For more than a decade, auto makers around the world have been nervously awaiting the day when China would start exporting sizable numbers of cars to the West. Now it seems they were worried about the wrong threat.
China is shipping just a few thousand cars a year to the European Union and virtually none to the US. But China’s exports to emerging markets are surging as its own auto market slows and its auto makers keep pouring billions into new factories. Roads in countries like Algeria, Brazil, Iran, Russia, Saudi Arabia and South Africa are increasingly dotted with cars from manufacturers like Geely, Great Wall Motors and Chery.
Less affluent buyers from Santiago to Baghdad are starting to buy cheap Chinese cars as alternatives to used cars, motorcycles and low-end models sold by multinationals. Chinese car exports were up 21% in the first five months of this year.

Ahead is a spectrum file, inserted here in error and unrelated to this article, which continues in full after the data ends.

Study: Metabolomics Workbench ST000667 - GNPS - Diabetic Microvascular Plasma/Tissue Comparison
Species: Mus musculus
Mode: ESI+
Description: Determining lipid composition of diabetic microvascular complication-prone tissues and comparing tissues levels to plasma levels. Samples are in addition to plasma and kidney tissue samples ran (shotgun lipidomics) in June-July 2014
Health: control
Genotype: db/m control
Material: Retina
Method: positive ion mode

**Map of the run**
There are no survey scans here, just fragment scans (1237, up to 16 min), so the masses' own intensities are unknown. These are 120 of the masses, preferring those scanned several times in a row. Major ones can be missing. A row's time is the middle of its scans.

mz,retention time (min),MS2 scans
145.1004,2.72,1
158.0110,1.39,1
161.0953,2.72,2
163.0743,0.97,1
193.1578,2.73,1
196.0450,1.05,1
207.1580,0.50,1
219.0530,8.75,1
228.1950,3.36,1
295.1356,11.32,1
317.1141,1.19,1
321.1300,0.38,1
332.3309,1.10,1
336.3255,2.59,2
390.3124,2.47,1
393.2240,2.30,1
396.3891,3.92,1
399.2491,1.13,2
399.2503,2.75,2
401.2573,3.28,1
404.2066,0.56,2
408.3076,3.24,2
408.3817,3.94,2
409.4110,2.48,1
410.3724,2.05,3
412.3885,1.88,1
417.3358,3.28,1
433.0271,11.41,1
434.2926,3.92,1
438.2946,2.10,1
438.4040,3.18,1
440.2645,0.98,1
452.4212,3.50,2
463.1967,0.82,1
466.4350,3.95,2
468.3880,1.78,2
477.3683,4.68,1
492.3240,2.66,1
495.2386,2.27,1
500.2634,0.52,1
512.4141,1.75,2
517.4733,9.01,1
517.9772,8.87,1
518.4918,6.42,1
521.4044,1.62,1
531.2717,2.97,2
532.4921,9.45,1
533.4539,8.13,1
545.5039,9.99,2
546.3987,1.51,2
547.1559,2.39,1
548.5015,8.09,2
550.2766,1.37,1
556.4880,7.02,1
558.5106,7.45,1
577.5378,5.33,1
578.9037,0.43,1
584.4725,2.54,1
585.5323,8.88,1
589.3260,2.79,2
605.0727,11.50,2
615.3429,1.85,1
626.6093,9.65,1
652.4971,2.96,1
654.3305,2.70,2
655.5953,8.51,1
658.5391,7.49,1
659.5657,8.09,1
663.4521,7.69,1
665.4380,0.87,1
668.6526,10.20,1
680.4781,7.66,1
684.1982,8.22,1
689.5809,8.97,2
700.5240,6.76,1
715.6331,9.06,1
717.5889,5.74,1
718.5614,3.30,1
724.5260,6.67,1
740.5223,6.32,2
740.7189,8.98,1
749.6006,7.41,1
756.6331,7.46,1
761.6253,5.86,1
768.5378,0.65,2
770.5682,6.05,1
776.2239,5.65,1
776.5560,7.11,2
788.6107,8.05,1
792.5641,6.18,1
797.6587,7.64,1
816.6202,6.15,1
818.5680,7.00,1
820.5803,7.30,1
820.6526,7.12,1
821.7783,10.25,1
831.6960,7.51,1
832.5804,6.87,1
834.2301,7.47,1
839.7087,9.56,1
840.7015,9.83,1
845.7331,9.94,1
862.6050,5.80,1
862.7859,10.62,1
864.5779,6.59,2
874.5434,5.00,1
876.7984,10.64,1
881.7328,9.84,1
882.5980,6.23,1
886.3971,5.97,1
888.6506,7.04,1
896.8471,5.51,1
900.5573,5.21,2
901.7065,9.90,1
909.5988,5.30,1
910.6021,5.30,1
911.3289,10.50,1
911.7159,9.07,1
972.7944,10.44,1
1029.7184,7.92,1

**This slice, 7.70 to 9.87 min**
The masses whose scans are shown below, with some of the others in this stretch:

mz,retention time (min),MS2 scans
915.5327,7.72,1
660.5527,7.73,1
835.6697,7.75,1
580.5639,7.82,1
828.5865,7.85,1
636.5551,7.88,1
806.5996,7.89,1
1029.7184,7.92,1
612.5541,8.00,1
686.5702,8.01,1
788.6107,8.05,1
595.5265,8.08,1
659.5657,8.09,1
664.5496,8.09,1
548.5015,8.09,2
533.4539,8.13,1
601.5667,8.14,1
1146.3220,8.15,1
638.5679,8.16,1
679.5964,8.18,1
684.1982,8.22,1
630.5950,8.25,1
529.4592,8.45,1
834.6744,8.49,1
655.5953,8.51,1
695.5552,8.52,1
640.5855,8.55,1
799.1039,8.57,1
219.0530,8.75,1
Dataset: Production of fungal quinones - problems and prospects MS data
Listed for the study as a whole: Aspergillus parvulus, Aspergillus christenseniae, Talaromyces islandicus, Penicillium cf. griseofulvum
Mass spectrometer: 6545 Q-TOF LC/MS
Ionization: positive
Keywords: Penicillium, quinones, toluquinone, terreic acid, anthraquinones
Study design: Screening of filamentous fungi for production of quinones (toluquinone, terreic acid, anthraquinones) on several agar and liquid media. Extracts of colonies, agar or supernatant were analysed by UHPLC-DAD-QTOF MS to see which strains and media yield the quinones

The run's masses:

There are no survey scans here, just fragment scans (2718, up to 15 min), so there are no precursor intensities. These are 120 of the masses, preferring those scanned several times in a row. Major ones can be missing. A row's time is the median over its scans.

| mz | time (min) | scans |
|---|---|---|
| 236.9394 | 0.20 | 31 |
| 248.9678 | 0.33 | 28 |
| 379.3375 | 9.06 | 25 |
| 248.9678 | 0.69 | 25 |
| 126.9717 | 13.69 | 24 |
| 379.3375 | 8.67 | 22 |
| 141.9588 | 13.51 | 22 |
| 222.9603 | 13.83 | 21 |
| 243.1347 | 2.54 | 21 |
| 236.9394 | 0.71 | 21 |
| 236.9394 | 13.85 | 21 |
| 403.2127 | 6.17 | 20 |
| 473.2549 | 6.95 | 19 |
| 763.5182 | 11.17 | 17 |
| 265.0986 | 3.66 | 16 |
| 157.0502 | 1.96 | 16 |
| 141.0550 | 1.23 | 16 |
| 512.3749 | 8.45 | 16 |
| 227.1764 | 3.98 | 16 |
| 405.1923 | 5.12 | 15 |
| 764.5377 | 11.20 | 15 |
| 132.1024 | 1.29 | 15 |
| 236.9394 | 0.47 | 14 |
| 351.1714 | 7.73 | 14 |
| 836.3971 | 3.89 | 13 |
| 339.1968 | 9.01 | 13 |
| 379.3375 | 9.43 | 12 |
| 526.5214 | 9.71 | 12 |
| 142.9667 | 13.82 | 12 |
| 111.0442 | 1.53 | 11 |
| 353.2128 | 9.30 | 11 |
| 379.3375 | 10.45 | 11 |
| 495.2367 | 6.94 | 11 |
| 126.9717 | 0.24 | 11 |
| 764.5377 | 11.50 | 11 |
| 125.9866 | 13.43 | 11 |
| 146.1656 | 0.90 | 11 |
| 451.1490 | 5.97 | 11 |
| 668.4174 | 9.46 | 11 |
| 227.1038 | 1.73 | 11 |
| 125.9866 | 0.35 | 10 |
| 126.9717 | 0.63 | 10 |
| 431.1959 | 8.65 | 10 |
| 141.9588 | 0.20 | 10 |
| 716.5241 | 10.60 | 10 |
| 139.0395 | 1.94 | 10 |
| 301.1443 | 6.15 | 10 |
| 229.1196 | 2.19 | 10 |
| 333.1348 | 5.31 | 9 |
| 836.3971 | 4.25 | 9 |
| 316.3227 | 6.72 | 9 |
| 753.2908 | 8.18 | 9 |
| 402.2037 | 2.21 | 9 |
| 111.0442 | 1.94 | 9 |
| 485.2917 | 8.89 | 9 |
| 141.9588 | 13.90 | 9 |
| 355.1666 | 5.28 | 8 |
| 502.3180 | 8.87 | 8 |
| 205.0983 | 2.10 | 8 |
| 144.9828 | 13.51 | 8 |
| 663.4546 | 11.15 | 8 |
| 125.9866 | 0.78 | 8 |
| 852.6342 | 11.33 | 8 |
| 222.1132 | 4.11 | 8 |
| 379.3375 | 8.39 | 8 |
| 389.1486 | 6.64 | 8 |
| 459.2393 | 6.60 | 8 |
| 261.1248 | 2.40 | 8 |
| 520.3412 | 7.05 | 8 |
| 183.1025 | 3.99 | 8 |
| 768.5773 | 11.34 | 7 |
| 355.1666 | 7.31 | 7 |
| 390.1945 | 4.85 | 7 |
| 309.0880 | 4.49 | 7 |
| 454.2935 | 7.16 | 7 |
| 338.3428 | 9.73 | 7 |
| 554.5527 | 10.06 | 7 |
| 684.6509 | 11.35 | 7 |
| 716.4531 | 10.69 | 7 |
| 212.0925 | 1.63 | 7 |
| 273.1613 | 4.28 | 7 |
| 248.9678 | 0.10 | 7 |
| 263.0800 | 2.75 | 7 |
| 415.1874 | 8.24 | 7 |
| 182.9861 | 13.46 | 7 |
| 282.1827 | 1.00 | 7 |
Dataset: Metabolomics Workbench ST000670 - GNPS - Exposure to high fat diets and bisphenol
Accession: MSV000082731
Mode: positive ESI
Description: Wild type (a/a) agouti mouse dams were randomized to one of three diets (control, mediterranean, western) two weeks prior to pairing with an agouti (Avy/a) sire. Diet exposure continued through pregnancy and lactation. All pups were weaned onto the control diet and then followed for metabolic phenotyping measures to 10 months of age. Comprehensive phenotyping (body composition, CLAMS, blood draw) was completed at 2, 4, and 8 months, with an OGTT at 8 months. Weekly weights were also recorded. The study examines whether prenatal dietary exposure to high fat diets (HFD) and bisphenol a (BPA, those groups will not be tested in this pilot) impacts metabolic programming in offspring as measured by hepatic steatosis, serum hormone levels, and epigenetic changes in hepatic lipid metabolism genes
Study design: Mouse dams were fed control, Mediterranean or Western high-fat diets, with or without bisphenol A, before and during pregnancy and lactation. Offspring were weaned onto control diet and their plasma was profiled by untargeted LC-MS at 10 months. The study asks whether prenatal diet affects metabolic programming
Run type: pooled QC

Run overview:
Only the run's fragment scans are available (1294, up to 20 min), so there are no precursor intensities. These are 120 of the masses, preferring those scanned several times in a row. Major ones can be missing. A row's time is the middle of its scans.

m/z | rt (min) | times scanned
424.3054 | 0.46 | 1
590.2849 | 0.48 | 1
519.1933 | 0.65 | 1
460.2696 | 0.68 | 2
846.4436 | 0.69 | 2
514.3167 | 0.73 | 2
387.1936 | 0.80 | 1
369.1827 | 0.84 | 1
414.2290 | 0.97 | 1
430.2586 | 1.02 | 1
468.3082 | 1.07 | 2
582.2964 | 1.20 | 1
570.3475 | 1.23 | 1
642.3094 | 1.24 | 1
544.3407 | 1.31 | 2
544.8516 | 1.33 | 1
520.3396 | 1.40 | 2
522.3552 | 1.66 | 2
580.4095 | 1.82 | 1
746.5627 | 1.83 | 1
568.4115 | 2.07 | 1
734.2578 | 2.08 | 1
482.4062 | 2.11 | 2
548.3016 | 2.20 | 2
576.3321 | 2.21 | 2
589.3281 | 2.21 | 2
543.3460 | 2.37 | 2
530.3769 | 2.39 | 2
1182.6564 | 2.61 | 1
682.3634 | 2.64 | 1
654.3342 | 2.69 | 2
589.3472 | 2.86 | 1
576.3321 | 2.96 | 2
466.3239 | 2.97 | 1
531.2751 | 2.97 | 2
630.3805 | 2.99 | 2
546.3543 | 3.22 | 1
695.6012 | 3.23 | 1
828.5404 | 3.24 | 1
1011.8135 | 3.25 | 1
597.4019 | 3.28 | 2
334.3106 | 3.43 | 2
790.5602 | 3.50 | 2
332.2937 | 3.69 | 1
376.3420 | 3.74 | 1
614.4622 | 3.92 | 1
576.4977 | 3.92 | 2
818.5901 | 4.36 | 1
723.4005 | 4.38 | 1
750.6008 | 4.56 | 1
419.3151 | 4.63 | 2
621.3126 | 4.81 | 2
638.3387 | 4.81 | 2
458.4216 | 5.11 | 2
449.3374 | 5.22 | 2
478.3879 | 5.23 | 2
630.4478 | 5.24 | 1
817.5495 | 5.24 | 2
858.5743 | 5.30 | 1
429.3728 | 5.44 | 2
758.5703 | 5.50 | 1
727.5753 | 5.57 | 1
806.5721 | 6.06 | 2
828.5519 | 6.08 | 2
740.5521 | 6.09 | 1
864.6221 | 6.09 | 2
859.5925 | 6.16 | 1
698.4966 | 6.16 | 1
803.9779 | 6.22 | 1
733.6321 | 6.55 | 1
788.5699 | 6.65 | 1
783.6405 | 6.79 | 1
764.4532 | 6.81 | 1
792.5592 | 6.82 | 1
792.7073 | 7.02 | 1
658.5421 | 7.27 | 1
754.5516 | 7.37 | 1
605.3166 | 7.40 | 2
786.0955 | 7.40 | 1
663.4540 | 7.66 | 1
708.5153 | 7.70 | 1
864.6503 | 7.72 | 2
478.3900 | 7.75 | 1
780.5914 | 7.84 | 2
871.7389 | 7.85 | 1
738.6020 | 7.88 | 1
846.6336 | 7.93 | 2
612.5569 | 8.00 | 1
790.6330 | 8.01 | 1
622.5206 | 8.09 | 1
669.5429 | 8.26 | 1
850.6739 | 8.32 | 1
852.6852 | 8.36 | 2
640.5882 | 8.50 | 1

Chinese automakers said they were preparing for further expansion in exports to developing countries.
“They’re easy for us to operate in,” said Steven Wang, deputy general manager for exports at Great Wall Motors Company. “In Europe, they have lots of laws for new entrants, and in Europe and the US, customers like to keep familiar brands.”
Chinese firms pose a challenge for the overseas divisions of firms like General Motors, Ford, Toyota, Volkswagen and Fiat, all of which are looking to emerging markets for growth.
The New York Times